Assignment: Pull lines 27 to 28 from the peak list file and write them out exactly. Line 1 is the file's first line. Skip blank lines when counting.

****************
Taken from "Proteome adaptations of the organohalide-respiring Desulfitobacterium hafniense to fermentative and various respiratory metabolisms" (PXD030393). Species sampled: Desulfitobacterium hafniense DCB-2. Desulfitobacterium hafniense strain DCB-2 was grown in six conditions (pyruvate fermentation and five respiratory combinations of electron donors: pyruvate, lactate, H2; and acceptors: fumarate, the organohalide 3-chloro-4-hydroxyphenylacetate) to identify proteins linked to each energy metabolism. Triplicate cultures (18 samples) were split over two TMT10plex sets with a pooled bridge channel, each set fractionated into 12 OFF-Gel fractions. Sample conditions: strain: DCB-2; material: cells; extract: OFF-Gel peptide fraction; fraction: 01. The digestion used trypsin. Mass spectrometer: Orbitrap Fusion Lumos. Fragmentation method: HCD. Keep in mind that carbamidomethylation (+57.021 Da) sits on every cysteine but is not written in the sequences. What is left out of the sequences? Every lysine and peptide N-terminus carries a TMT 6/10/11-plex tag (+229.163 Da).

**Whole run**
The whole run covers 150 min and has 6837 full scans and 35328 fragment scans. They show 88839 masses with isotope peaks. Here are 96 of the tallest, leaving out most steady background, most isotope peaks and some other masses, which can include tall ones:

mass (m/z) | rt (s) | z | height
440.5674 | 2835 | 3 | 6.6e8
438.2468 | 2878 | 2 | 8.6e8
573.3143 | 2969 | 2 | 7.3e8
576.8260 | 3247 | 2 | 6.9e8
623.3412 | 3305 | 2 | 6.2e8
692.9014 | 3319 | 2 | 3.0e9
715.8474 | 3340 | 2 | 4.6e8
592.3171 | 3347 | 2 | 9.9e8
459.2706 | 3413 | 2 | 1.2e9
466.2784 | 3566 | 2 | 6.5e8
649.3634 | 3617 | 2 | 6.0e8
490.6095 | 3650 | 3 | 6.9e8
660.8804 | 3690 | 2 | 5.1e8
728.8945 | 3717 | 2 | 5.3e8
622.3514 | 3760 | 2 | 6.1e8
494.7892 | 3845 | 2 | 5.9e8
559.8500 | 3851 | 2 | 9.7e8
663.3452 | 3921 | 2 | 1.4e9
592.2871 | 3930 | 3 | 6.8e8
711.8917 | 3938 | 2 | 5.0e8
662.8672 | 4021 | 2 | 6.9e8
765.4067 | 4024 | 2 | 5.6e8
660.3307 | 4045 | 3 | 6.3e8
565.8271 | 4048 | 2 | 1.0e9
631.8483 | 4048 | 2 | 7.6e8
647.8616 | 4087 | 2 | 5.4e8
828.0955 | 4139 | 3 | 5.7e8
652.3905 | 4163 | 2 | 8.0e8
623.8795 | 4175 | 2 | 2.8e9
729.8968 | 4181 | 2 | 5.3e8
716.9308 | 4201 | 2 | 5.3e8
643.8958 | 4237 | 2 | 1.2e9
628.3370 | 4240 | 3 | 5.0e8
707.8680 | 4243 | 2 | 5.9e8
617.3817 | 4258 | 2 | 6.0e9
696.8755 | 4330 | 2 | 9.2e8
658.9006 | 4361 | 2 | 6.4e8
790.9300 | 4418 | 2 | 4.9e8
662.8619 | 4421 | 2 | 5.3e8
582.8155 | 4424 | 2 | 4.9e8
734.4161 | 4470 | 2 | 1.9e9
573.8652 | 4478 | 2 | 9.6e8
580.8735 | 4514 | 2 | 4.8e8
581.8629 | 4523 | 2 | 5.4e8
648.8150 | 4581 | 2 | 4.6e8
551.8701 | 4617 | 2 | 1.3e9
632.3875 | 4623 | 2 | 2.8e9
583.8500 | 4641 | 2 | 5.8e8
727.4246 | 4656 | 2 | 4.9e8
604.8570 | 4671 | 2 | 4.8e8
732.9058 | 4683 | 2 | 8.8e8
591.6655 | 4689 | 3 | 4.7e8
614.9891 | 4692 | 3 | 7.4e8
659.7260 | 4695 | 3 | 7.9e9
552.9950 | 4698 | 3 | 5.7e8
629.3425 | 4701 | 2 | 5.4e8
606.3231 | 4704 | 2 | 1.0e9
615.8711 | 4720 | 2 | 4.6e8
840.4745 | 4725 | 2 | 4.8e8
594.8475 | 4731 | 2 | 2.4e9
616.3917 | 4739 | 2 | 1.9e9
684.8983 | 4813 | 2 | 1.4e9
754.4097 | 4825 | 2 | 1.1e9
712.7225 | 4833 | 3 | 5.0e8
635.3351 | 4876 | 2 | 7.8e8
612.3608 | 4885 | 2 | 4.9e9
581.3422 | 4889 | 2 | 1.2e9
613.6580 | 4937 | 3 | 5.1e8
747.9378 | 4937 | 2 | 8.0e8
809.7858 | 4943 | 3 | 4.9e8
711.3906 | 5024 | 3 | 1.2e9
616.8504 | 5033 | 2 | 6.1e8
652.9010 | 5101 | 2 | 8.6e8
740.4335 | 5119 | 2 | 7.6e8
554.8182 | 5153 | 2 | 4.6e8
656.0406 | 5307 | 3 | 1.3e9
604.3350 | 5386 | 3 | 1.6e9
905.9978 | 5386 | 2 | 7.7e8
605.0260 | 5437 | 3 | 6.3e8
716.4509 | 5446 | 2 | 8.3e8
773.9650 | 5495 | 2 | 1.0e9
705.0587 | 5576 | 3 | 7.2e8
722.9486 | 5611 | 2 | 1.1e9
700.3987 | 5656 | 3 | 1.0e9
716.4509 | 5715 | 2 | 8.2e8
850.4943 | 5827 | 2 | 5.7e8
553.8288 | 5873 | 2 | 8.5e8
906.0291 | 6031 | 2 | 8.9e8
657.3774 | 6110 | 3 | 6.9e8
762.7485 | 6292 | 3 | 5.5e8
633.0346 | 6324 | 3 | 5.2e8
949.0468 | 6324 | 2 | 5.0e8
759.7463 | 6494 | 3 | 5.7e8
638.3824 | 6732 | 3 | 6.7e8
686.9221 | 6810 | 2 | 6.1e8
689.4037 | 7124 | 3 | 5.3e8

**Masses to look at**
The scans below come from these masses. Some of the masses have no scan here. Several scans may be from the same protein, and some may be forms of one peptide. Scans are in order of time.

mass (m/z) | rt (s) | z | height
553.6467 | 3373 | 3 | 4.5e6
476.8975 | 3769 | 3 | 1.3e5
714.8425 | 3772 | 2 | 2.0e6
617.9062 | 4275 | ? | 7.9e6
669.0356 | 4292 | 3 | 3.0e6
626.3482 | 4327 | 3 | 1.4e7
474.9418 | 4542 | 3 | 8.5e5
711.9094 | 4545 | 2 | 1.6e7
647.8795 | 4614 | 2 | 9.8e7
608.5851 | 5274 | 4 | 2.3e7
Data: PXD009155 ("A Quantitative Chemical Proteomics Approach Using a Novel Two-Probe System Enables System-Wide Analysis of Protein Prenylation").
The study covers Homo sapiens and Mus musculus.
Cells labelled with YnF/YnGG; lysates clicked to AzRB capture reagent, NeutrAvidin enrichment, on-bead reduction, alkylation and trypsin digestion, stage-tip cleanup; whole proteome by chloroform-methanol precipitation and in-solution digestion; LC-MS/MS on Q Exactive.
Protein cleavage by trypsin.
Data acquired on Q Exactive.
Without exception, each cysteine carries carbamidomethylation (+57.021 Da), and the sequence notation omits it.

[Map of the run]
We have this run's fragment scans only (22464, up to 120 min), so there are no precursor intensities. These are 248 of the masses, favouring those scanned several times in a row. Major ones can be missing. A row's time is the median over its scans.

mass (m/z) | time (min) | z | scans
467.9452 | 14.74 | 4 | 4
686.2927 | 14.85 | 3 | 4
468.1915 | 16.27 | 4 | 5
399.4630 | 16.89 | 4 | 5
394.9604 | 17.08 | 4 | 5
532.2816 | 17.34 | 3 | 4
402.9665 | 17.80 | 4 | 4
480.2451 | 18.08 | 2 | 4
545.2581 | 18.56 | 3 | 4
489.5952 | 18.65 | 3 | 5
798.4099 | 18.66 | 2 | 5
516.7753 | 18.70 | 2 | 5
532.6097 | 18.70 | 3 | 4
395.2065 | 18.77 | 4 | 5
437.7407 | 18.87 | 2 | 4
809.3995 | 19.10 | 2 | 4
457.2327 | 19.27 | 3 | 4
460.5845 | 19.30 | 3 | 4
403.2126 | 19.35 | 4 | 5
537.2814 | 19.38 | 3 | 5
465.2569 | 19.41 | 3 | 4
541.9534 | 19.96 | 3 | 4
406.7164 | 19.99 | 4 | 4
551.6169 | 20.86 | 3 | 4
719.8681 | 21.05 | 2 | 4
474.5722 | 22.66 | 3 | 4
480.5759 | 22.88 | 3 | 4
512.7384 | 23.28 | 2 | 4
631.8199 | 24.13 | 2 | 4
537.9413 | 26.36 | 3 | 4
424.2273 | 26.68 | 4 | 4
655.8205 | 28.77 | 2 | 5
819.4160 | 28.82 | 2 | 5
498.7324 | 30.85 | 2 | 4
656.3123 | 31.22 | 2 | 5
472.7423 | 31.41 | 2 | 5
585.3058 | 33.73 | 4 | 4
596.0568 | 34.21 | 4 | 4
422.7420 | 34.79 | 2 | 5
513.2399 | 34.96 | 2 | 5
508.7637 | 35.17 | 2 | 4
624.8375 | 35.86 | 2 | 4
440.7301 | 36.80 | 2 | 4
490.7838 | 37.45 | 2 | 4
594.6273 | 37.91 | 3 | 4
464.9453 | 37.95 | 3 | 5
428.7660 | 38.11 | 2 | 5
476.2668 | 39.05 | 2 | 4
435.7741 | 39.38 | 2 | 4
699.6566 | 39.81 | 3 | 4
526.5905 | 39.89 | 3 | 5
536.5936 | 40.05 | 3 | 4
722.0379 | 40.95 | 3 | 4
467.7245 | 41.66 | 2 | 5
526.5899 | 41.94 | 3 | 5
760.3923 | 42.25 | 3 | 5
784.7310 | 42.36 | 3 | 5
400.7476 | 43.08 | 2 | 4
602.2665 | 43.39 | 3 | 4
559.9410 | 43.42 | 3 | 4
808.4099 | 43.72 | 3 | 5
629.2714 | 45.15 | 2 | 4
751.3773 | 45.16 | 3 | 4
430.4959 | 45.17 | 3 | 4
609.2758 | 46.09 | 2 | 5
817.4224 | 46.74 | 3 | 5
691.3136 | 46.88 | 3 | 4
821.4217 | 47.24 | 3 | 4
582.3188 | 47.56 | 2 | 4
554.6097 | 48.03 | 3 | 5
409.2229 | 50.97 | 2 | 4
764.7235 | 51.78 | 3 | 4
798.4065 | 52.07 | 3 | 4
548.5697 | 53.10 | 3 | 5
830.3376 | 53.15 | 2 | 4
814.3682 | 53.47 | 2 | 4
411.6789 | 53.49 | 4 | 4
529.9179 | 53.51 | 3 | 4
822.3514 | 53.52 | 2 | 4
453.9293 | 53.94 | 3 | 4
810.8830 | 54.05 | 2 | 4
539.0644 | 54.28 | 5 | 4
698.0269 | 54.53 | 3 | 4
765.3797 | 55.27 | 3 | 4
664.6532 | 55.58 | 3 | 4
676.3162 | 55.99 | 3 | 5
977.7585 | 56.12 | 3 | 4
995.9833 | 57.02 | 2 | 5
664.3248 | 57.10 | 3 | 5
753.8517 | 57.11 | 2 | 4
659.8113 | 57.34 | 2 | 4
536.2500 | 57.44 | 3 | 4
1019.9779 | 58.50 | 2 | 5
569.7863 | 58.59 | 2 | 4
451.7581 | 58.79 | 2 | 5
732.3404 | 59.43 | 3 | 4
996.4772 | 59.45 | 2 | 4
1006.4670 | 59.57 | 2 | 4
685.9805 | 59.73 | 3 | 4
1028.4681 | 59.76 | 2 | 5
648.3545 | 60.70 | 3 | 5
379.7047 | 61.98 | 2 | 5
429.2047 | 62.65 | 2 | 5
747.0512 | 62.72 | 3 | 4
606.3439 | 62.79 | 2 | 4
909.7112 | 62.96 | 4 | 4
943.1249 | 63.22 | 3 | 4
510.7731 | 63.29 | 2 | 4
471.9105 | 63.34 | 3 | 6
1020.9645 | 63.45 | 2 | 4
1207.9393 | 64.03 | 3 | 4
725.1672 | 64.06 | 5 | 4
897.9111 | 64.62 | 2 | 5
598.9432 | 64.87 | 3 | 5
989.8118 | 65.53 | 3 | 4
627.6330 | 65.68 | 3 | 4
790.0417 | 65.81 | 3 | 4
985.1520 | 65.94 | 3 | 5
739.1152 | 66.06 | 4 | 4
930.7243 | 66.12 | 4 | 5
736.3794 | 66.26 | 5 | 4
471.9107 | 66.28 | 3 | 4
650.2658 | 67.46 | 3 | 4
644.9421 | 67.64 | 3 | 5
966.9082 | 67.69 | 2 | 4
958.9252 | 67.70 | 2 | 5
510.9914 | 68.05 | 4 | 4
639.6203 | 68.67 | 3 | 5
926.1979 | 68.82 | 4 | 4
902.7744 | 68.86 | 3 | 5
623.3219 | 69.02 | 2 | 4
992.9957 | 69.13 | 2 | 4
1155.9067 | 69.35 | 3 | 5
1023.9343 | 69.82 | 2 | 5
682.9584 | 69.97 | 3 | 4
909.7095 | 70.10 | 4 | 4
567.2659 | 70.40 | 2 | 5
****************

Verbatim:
660.3307 | 4045 | 3 | 6.3e8
565.8271 | 4048 | 2 | 1.0e9